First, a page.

We’ve had folks that will say, “That was very much needed because the longer form sometimes is too long for my attention span. Doing the short stuff is helpful.” I think if there’s a weak point in what we do, and we have lots of them. We try to tackle them one at a time. We don’t mind having weak points. We look at weak points as opportunities for improving our stuff. That was a weak point that even us, we tossed at some things and people think, “What’s Artie and what’s IUT?” We had this whole zoo of critters with emotional reasoning, catastrophizing, and underthinking ants. We have all these creatures to explain these concepts, and we’re going to use those to write a children’s book. We have someone ask this for a children’s book of all our creatures. We’re going to do that.Look at weak points as opportunities for improvement. Click To Tweet
You have somebody else write it.
Maybe ChatGPT can help.
It’s not like you don’t have your voice and you don’t have your content. You’ve now got all those videos. Putting them in is going to be an even better solution because at least it’s not going to be some generic answer. It’s going to be your answer. You can force to at least use that. As we were talking about, it’s not a bite-size show in terms of a small bite. It’s like an elephant size bite. You have a lot of character segments and complexity to the show, but it’s not overly confusing to watch or listen to.
We were hoping it wasn’t.
It just flows. It’s an entertainment mode. Sometimes we don’t disrupt enough to get the thought process in. That’s what your show does well in psychoanalyzing and looking for the binge factor of it. That’s what I think it is. You’ve allowed me to buy this disruptive segmenting model of interrupting me with occasional characters or bits or other things that you do allow the concept to sink in. Now, I’m getting something out of each episode that I might not otherwise. I then want to come back and listen to more because I gained something from that. I gained knowledge or perspective.
We’re hoping to make it like a buffet that we don’t come into it with the expectation that every person is going to be a super fan and say, “I love everything,” because what are the chances? Maybe if you love everything, you do need therapy, but there are going to be things that you’re not going to like it. That’s okay. We’re okay with that because we don’t start it trying to appeal to everybody. We know we won’t appeal to everybody. What are the chances that there are now literally a lot of people on the planet? Eight billion people is a lot of freaking people. We can safely maybe slow down on making people. We have lots of people.
Not according to China or Elon Musk.
I like to talk to him about that.
We need to have a chat about that.
That’s something else going on there with Elon that he believes he needs to spread his jeans around.
Maybe he needs to redeploy.
With eight billion people out of the chance, one of my favorite stories is from a minister. The minister said that he was going to preach a sermon. It was a wintry day, and only one person showed up and it was a farmer. The minister said to the farmer, “No one showed up. I guess I should cancel the service. You’re the only one here.” The farmer said, “Preacher, let me tell you something. I got a lot of cattle, but if I go up to feed my hay to my cattle and only one cow shows up, I go ahead and feed that cow.”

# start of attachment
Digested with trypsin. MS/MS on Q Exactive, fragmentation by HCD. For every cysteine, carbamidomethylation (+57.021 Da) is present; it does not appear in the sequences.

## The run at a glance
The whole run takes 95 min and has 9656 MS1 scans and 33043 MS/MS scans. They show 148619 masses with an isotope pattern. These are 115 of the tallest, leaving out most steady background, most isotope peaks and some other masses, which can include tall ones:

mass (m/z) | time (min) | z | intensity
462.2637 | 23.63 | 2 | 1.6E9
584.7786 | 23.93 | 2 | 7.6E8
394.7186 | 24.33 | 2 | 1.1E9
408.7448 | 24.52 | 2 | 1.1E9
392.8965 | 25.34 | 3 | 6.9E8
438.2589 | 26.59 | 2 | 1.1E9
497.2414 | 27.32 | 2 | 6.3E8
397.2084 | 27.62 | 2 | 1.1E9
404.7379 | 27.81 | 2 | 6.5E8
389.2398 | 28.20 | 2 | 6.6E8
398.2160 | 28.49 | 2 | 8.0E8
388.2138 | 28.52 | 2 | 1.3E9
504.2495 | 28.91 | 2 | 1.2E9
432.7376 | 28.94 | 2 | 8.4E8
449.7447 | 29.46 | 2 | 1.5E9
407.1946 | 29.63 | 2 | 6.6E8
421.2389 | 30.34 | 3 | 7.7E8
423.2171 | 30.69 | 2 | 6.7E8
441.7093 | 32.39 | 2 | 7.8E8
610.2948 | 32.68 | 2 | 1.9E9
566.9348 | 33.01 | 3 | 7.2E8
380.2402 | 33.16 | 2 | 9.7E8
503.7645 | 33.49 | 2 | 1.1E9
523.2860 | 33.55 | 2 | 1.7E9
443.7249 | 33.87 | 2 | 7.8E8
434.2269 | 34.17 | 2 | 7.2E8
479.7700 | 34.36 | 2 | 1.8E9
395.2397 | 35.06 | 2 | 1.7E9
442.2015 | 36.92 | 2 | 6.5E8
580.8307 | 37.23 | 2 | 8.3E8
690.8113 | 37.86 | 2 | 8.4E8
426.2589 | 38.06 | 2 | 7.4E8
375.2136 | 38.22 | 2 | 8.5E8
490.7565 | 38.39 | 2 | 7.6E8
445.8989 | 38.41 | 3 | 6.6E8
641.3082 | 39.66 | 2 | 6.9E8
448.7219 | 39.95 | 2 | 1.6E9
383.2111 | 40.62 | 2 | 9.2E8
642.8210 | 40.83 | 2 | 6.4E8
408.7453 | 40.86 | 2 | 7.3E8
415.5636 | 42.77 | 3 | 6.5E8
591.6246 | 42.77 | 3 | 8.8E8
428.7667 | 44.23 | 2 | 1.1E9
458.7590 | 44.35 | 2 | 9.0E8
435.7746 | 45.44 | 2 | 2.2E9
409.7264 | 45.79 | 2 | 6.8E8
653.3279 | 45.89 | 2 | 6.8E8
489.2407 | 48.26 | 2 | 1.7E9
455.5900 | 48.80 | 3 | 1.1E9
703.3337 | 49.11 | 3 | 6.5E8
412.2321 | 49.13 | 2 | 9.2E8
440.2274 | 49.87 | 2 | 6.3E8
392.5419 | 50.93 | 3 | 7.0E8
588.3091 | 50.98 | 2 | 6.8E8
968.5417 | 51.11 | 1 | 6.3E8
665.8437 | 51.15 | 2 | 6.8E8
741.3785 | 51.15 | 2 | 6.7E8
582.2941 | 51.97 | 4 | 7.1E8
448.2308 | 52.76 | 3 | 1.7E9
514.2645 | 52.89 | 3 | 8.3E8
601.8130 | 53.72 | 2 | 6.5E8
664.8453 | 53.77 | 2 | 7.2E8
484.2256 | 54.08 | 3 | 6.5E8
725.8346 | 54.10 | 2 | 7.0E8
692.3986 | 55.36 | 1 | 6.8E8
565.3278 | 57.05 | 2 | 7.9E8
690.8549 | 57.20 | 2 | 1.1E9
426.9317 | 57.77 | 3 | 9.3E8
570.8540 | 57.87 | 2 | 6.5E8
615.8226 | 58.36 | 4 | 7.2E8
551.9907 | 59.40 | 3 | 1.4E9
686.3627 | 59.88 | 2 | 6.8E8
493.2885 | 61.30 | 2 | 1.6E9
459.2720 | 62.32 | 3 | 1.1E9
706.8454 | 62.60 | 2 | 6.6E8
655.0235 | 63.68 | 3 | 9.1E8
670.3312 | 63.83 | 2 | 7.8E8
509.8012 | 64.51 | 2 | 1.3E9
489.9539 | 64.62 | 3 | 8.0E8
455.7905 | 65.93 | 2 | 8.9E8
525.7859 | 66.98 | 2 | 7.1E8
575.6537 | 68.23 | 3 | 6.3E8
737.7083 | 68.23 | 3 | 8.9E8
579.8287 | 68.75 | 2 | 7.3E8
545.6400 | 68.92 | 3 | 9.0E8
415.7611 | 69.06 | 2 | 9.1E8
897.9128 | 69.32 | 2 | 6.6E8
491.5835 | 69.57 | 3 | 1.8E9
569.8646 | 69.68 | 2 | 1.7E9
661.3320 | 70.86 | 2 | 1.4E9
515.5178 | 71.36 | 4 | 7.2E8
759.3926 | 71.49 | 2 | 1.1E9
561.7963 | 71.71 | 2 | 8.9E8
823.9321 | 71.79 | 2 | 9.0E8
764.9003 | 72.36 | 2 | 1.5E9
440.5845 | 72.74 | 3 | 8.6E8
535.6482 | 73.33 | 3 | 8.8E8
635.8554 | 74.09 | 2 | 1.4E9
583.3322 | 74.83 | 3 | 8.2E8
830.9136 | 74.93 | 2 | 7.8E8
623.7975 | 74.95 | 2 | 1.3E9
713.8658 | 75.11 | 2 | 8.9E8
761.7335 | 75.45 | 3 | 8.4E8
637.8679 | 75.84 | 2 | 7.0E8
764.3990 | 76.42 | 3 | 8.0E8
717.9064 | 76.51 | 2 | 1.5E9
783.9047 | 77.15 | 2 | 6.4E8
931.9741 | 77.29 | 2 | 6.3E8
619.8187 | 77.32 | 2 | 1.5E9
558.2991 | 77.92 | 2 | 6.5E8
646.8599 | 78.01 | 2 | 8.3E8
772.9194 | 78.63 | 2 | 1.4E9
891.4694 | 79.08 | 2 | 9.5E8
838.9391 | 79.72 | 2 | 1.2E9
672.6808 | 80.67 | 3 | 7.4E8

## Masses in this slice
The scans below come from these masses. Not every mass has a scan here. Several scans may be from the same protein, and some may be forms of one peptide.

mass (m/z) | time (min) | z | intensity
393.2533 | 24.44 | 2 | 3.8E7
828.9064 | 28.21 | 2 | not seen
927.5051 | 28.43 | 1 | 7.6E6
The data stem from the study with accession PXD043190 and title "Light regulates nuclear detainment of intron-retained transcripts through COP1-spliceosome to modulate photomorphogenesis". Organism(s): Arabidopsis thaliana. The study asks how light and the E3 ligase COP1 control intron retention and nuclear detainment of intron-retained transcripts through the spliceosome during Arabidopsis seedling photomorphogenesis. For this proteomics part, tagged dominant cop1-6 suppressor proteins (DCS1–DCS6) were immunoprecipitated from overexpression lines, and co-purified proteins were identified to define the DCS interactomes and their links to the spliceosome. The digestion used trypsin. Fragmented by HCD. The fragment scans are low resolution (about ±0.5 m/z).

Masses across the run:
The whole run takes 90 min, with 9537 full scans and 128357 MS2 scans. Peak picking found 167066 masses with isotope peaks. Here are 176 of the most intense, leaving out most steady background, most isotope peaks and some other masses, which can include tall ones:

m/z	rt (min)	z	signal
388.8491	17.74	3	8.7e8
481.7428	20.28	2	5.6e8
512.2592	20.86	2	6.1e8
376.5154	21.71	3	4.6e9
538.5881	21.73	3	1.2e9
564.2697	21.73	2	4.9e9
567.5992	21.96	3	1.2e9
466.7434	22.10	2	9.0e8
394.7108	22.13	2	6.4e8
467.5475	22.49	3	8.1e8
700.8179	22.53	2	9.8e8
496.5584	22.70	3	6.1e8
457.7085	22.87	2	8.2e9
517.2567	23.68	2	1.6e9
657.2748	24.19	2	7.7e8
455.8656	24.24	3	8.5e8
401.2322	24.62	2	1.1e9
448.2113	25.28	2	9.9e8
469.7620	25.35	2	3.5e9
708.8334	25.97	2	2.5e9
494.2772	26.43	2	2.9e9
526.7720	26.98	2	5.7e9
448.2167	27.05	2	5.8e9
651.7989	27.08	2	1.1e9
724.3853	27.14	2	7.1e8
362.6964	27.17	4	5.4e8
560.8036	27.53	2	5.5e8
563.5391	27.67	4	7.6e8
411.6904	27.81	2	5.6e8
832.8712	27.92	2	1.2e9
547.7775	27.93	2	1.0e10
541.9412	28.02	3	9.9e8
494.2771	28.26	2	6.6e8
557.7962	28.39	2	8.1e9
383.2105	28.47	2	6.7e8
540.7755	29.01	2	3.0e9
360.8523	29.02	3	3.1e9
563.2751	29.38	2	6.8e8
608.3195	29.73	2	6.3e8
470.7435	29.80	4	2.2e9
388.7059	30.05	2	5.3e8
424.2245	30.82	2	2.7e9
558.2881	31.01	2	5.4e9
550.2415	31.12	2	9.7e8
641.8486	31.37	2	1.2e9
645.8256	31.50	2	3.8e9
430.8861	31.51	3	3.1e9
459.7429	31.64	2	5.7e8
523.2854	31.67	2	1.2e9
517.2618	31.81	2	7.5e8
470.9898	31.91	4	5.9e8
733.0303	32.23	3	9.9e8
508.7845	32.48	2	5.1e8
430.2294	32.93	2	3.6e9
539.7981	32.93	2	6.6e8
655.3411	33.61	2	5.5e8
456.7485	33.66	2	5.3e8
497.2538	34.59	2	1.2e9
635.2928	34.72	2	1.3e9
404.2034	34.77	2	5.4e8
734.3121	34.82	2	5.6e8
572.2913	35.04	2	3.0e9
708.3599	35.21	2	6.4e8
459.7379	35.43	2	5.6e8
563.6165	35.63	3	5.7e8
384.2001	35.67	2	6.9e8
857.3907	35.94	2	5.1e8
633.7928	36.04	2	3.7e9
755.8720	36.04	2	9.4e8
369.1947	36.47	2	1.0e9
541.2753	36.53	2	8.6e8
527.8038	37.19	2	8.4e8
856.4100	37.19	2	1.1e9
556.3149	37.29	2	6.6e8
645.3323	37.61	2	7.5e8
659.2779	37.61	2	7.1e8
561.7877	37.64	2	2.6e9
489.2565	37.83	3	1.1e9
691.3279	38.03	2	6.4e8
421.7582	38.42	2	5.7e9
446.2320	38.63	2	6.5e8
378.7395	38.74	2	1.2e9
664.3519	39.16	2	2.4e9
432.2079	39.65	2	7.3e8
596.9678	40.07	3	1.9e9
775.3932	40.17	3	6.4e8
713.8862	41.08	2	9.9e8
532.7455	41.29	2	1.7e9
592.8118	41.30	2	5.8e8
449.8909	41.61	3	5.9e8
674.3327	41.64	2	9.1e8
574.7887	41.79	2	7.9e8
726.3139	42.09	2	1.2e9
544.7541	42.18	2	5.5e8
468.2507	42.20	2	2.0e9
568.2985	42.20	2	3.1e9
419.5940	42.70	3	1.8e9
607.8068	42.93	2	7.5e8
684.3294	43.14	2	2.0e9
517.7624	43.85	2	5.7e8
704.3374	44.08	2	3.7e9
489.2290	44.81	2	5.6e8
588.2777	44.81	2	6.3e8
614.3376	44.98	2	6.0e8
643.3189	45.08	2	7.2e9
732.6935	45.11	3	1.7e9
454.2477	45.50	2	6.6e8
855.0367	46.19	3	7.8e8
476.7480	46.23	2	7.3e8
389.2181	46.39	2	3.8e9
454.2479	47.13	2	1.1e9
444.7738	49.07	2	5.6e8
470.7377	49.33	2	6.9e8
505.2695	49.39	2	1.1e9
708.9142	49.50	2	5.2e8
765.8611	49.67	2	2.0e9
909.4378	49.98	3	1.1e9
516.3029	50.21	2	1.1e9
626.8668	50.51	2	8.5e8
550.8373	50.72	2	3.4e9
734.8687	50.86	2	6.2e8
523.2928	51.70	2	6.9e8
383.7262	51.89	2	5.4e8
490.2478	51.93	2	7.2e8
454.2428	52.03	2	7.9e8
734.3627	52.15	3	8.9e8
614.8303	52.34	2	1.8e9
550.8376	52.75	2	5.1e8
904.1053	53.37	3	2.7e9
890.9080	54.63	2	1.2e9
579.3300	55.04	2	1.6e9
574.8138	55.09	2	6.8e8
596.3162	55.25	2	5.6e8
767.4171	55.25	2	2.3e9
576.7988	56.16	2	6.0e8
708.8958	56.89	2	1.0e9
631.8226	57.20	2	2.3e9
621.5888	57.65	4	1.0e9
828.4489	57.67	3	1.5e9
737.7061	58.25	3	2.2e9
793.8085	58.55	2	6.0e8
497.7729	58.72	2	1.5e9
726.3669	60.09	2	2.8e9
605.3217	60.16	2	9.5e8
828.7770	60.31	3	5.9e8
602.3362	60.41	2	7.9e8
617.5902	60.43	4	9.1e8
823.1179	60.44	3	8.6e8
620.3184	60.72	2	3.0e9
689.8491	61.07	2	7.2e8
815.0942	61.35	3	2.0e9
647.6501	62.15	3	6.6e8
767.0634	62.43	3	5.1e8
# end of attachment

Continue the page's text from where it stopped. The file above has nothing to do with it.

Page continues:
It’s a sign.
We look at it that way with our podcasting that there is one person out there that is going to benefit from our message, “My question for you, my team, is that enough? If that’s not enough for you, then we should go ahead and quit, but if changing the life of one person is enough, then let’s do that.” We decided that one person can find value in some things and then we’ll engineer some other things more like a buffet that maybe other people can chime in with. It’s called PMS Analysis. It’s Psycho Malarkey Scale. I’m making fun of your own stuff.
What Doc Heath is referring to is because I was on his show and they sent me my analysis, which is one of the features of this show. They sent it to me so I can hear it because that episode hasn’t quite aired yet. That way I got the full effect of what the episode was going to be like. It was entertaining. It made me smile. A gift that you have is that even if my takeaway of something wasn’t like it didn’t totally hit home, you still make me smile. There’s still a lot of humor in everything that’s done. The characters make you laugh, the little puppets. It makes you smile and laugh. Even if it wasn’t complete that landed for me, there still is an impression that you’re leaving. That’s important.
We’re not trying to hit a home run. We’re trying to get a base hit. That’s it. That sounds weird as I say to you, “We’re trying to get on base with Tracy.”
It’s a good thing we’re friends now.
My wife and your husband might take offense at that. With our readers, we’re trying to get on base. We don’t expect to hit a home run. Your comment about our outro is interesting. Thank you so much. That’s very kind, and we are glad you guys enjoy it. I had a listener tell me because they called me. They said, “I like what you’re doing, but I got to that Dr. I am a-Freud not thing. I couldn’t hardly listen to it. It drove me nuts,” because it’s a friend of mine that does it. We have two guys, both friends of mine and one does Dr. I am-Freud not, “Is this your diagnosis?” “I’m a-Freud not.” We have another guy, and he does Dr. Joong A. Tart.
We think it’s fun and funny. We’re poking fun because our field puts too much stock in psychological assessments. We put too much stock in the WISC-V Wechsler Adult Intelligence Scale and the WISC Wechsler Intelligence Scale for Children in all these pieces of paper instead of putting stock in our patients and seeing our patients as having individual experiences in being unique humans. This is my patient or my client having their own uniquely human experience where we think everybody’s got to be at the very center of the bell curve.